Companies will need to stay ahead of key demographic trends, building richer sources of insight than offered by their current marketing profiles. They will need a detailed portrait of target customer groups, including trends in key life events such as when people get jobs, get married and have children. Consider that a drop in the share of young married households in the United States in recent years fully explains why home ownership in that economy has fallen.

Companies also need to pinpoint where their growth will come from. The answer, increasingly, is the urban world. Ninety-one percent of global consumption growth in the next 15 years will be in cities. In ASEAN economies, the number of people living in cities with more than 200,000 inhabitants is set to grow by more than 90 million between 2012 and 2030. And the number of urban households with sufficient incomes to spend on discretionary goods and services is expected to double. Indonesia stands out for its strong expansion of this “consuming class”, with the number of households at these income levels growing from 34 million in 2013 to 74 million in 2030.

But which cities? Worldwide, demographic profiles – and therefore consumption prospects – are already surprisingly large even within countries. In 2012, difference in median age between the youngest and oldest cities in the US was more than 20 years. In more homogenous, smaller countries such as South Korea and Spain, the difference was 10 years. In South-East Asia, cities in the Philippines, for instance, tend to be dominated by the young, while some cities in Thailand and Singapore are ageing rapidly.

The top five cities for consumption are, perhaps unsurprisingly, expected to be Jakarta, Kuala Lumpur, Manila, Singapore and Bangkok. But it is small and medium-size cities in the ASEAN area that will drive future economic growth. In Indonesia, for instance, some relatively small cities are becoming growth hot spots. Gresik in the East Java province of Indonesia is a case in point: the city has only about 1.2 million inhabitants but nearly 60% of them are in the consuming class. Discretionary spending is 12% higher than the Indonesian urban average.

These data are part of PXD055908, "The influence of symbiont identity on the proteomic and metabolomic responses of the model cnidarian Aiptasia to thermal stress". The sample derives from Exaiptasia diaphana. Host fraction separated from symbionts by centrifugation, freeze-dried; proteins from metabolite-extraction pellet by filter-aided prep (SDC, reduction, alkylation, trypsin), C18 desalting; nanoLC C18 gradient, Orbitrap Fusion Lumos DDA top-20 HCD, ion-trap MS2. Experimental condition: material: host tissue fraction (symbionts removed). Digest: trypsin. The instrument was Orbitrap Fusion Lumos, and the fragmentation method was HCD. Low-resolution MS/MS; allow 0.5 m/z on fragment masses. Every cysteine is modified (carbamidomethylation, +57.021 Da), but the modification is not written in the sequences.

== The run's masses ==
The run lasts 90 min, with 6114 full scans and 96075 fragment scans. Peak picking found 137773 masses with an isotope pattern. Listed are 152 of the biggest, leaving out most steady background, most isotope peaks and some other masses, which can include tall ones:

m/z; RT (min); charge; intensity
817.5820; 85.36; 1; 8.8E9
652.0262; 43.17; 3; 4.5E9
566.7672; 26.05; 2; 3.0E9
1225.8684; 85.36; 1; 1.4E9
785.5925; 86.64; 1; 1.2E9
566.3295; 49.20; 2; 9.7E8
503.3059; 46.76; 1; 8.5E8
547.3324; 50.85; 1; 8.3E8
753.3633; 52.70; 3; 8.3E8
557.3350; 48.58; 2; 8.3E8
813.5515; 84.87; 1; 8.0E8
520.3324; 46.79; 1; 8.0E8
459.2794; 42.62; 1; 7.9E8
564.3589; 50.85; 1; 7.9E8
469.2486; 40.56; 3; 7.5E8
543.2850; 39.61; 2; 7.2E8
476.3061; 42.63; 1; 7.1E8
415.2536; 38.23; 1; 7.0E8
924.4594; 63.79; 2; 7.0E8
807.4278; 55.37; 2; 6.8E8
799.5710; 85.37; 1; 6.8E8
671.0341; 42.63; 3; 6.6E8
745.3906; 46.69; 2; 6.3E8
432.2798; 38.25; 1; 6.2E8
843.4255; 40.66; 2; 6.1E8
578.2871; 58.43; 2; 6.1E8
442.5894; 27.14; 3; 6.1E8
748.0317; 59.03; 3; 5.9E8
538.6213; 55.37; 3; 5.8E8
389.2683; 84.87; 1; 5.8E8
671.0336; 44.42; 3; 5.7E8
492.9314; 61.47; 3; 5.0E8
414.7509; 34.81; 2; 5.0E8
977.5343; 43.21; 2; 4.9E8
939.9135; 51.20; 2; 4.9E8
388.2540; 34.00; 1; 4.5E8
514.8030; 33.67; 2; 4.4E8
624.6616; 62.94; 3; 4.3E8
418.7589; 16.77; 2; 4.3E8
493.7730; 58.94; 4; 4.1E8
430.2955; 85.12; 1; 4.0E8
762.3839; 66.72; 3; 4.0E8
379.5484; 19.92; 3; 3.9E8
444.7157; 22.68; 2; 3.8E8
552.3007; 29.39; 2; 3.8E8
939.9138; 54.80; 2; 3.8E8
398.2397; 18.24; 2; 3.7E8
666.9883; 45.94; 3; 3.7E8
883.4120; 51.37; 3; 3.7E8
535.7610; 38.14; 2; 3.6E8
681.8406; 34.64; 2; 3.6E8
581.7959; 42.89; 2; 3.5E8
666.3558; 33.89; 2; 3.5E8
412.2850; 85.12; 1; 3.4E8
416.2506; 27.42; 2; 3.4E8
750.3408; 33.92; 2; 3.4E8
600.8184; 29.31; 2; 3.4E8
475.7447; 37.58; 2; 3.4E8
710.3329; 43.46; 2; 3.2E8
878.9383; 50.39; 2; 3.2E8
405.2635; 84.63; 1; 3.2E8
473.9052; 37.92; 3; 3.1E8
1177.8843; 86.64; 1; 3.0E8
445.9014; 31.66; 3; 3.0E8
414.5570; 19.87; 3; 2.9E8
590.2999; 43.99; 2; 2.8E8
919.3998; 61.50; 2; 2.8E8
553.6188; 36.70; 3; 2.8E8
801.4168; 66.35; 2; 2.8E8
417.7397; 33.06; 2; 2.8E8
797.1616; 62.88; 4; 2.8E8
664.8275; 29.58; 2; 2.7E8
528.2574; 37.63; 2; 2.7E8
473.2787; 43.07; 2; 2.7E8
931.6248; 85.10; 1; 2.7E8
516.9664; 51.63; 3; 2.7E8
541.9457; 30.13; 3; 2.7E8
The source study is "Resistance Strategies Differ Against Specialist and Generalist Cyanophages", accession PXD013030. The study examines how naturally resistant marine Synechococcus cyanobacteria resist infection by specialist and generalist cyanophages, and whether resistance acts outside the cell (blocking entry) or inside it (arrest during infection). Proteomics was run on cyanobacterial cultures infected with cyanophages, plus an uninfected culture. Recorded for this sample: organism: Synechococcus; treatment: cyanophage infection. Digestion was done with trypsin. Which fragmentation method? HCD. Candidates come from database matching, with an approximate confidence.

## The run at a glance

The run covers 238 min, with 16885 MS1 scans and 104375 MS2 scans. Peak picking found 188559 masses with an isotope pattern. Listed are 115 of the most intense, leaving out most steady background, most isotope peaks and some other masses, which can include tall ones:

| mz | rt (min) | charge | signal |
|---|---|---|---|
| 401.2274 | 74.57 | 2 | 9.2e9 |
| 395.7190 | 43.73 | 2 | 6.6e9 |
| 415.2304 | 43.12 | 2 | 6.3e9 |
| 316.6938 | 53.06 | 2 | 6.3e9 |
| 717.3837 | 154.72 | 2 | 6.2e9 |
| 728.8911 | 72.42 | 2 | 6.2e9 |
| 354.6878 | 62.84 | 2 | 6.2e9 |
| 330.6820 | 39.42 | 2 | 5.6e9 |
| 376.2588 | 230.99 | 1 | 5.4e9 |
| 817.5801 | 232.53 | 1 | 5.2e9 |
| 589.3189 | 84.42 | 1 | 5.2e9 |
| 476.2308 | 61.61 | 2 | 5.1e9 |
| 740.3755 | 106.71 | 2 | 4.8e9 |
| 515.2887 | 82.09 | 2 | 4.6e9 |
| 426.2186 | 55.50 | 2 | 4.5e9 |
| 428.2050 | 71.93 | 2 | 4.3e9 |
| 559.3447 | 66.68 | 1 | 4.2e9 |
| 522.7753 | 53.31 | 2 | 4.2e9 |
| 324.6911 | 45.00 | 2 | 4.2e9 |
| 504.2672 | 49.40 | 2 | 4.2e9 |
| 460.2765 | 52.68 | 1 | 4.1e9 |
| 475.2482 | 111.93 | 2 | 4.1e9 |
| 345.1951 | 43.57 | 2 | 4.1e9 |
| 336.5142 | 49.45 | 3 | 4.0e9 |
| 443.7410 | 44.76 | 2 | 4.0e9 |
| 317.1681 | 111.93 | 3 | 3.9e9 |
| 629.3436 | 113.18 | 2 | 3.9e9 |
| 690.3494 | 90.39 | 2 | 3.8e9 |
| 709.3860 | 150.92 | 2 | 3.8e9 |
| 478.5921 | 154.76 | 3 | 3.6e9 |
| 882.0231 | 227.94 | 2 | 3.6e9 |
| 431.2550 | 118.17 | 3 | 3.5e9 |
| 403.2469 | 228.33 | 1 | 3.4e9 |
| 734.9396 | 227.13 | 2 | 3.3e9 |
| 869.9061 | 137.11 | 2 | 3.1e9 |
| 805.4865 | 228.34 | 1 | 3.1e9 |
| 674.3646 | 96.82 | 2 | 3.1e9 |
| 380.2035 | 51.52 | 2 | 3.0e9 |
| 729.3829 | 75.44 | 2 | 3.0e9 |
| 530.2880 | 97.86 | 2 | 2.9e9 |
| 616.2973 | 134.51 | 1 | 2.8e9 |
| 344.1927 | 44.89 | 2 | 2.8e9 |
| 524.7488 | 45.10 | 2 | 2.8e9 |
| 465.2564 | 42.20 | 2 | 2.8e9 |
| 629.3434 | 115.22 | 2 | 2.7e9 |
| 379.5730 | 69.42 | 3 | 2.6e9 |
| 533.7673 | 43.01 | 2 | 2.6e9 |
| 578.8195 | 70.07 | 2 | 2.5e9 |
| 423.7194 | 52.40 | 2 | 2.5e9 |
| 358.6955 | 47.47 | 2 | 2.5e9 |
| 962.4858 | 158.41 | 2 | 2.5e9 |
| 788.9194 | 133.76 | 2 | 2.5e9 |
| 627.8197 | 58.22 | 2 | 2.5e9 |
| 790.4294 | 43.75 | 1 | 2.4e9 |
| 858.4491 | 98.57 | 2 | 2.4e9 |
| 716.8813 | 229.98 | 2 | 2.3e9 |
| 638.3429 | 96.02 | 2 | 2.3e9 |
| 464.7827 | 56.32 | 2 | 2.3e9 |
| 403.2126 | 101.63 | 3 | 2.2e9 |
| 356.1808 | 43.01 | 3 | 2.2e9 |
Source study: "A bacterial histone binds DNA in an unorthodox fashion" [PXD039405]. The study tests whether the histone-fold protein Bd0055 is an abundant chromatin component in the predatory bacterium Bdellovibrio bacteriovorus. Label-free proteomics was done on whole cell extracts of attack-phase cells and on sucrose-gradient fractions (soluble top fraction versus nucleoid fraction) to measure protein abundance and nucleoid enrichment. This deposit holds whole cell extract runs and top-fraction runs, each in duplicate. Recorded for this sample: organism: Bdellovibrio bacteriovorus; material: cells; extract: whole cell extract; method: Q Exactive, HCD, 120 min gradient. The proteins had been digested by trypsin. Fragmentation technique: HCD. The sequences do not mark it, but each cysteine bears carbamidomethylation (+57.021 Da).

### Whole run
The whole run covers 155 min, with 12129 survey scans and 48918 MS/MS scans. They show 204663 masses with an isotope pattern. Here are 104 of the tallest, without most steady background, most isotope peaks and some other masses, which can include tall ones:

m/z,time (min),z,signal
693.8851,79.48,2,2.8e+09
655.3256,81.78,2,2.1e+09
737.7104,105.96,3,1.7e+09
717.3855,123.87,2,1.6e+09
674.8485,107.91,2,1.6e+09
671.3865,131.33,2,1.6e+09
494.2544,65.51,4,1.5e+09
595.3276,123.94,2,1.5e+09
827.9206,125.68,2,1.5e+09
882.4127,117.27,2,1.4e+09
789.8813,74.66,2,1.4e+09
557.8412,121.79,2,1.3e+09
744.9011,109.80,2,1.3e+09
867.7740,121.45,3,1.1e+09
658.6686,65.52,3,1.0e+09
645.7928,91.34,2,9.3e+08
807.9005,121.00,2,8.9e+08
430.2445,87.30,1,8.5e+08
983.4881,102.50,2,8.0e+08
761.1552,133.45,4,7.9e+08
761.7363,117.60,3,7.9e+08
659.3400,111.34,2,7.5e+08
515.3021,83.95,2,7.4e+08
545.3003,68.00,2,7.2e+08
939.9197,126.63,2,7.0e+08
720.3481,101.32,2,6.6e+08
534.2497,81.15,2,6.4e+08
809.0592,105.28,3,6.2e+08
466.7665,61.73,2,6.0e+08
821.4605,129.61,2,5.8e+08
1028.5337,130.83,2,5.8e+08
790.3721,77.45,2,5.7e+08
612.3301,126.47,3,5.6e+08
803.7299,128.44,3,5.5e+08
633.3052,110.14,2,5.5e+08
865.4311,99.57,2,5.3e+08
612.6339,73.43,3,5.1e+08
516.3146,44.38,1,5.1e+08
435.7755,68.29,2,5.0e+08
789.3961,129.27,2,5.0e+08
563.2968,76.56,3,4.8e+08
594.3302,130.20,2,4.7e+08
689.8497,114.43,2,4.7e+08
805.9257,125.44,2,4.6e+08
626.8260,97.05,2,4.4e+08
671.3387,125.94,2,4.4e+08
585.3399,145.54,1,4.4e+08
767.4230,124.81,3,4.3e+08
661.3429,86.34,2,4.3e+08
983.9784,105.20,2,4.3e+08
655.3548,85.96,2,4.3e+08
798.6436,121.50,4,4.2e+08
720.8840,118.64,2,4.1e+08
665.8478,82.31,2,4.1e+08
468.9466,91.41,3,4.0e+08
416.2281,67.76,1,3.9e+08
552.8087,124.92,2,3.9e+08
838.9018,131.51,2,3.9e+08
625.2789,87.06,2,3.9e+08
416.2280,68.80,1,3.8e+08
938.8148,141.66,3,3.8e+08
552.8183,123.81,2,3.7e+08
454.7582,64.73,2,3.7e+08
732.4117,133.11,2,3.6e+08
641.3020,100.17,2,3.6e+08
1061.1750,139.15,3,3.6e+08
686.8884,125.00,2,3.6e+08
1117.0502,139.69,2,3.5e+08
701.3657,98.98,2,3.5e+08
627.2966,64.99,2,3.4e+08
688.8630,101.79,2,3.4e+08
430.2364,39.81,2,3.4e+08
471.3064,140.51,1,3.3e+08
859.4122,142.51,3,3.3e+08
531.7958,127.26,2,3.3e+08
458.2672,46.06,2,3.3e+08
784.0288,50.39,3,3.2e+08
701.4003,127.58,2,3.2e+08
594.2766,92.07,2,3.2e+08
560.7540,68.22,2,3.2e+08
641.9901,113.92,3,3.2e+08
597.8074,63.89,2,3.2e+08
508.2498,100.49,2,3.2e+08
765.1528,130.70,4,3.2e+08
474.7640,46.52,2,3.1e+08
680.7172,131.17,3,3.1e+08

When you look at the most promising markets for specific products, small and medium-size cities that may not be familiar to many Western companies feature prominently. In the case of detergent, for instance, Cebu and Davao in the Philippines and Bien Hoa in Vietnam feature in the top 10 cities in the ASEAN region. Cebu also appears in the top 10 for sales of diapers, along with another Philippines city, Cagayan de Oro, and Bekasi in Indonesia.

To compete in South-East Asia, businesses need to assess how prepared they are for arguably one of the most diverse consumer markets in history. The days of market growth fuelled by rising populations are coming to an end. Companies will need to be much more sophisticated, precise and strategic in their growth strategies, to keep pace with evolving urban demographics.

The World Economic Forum on ASEAN is taking place in Kuala Lumpur, Malaysia from 1 to 2 June.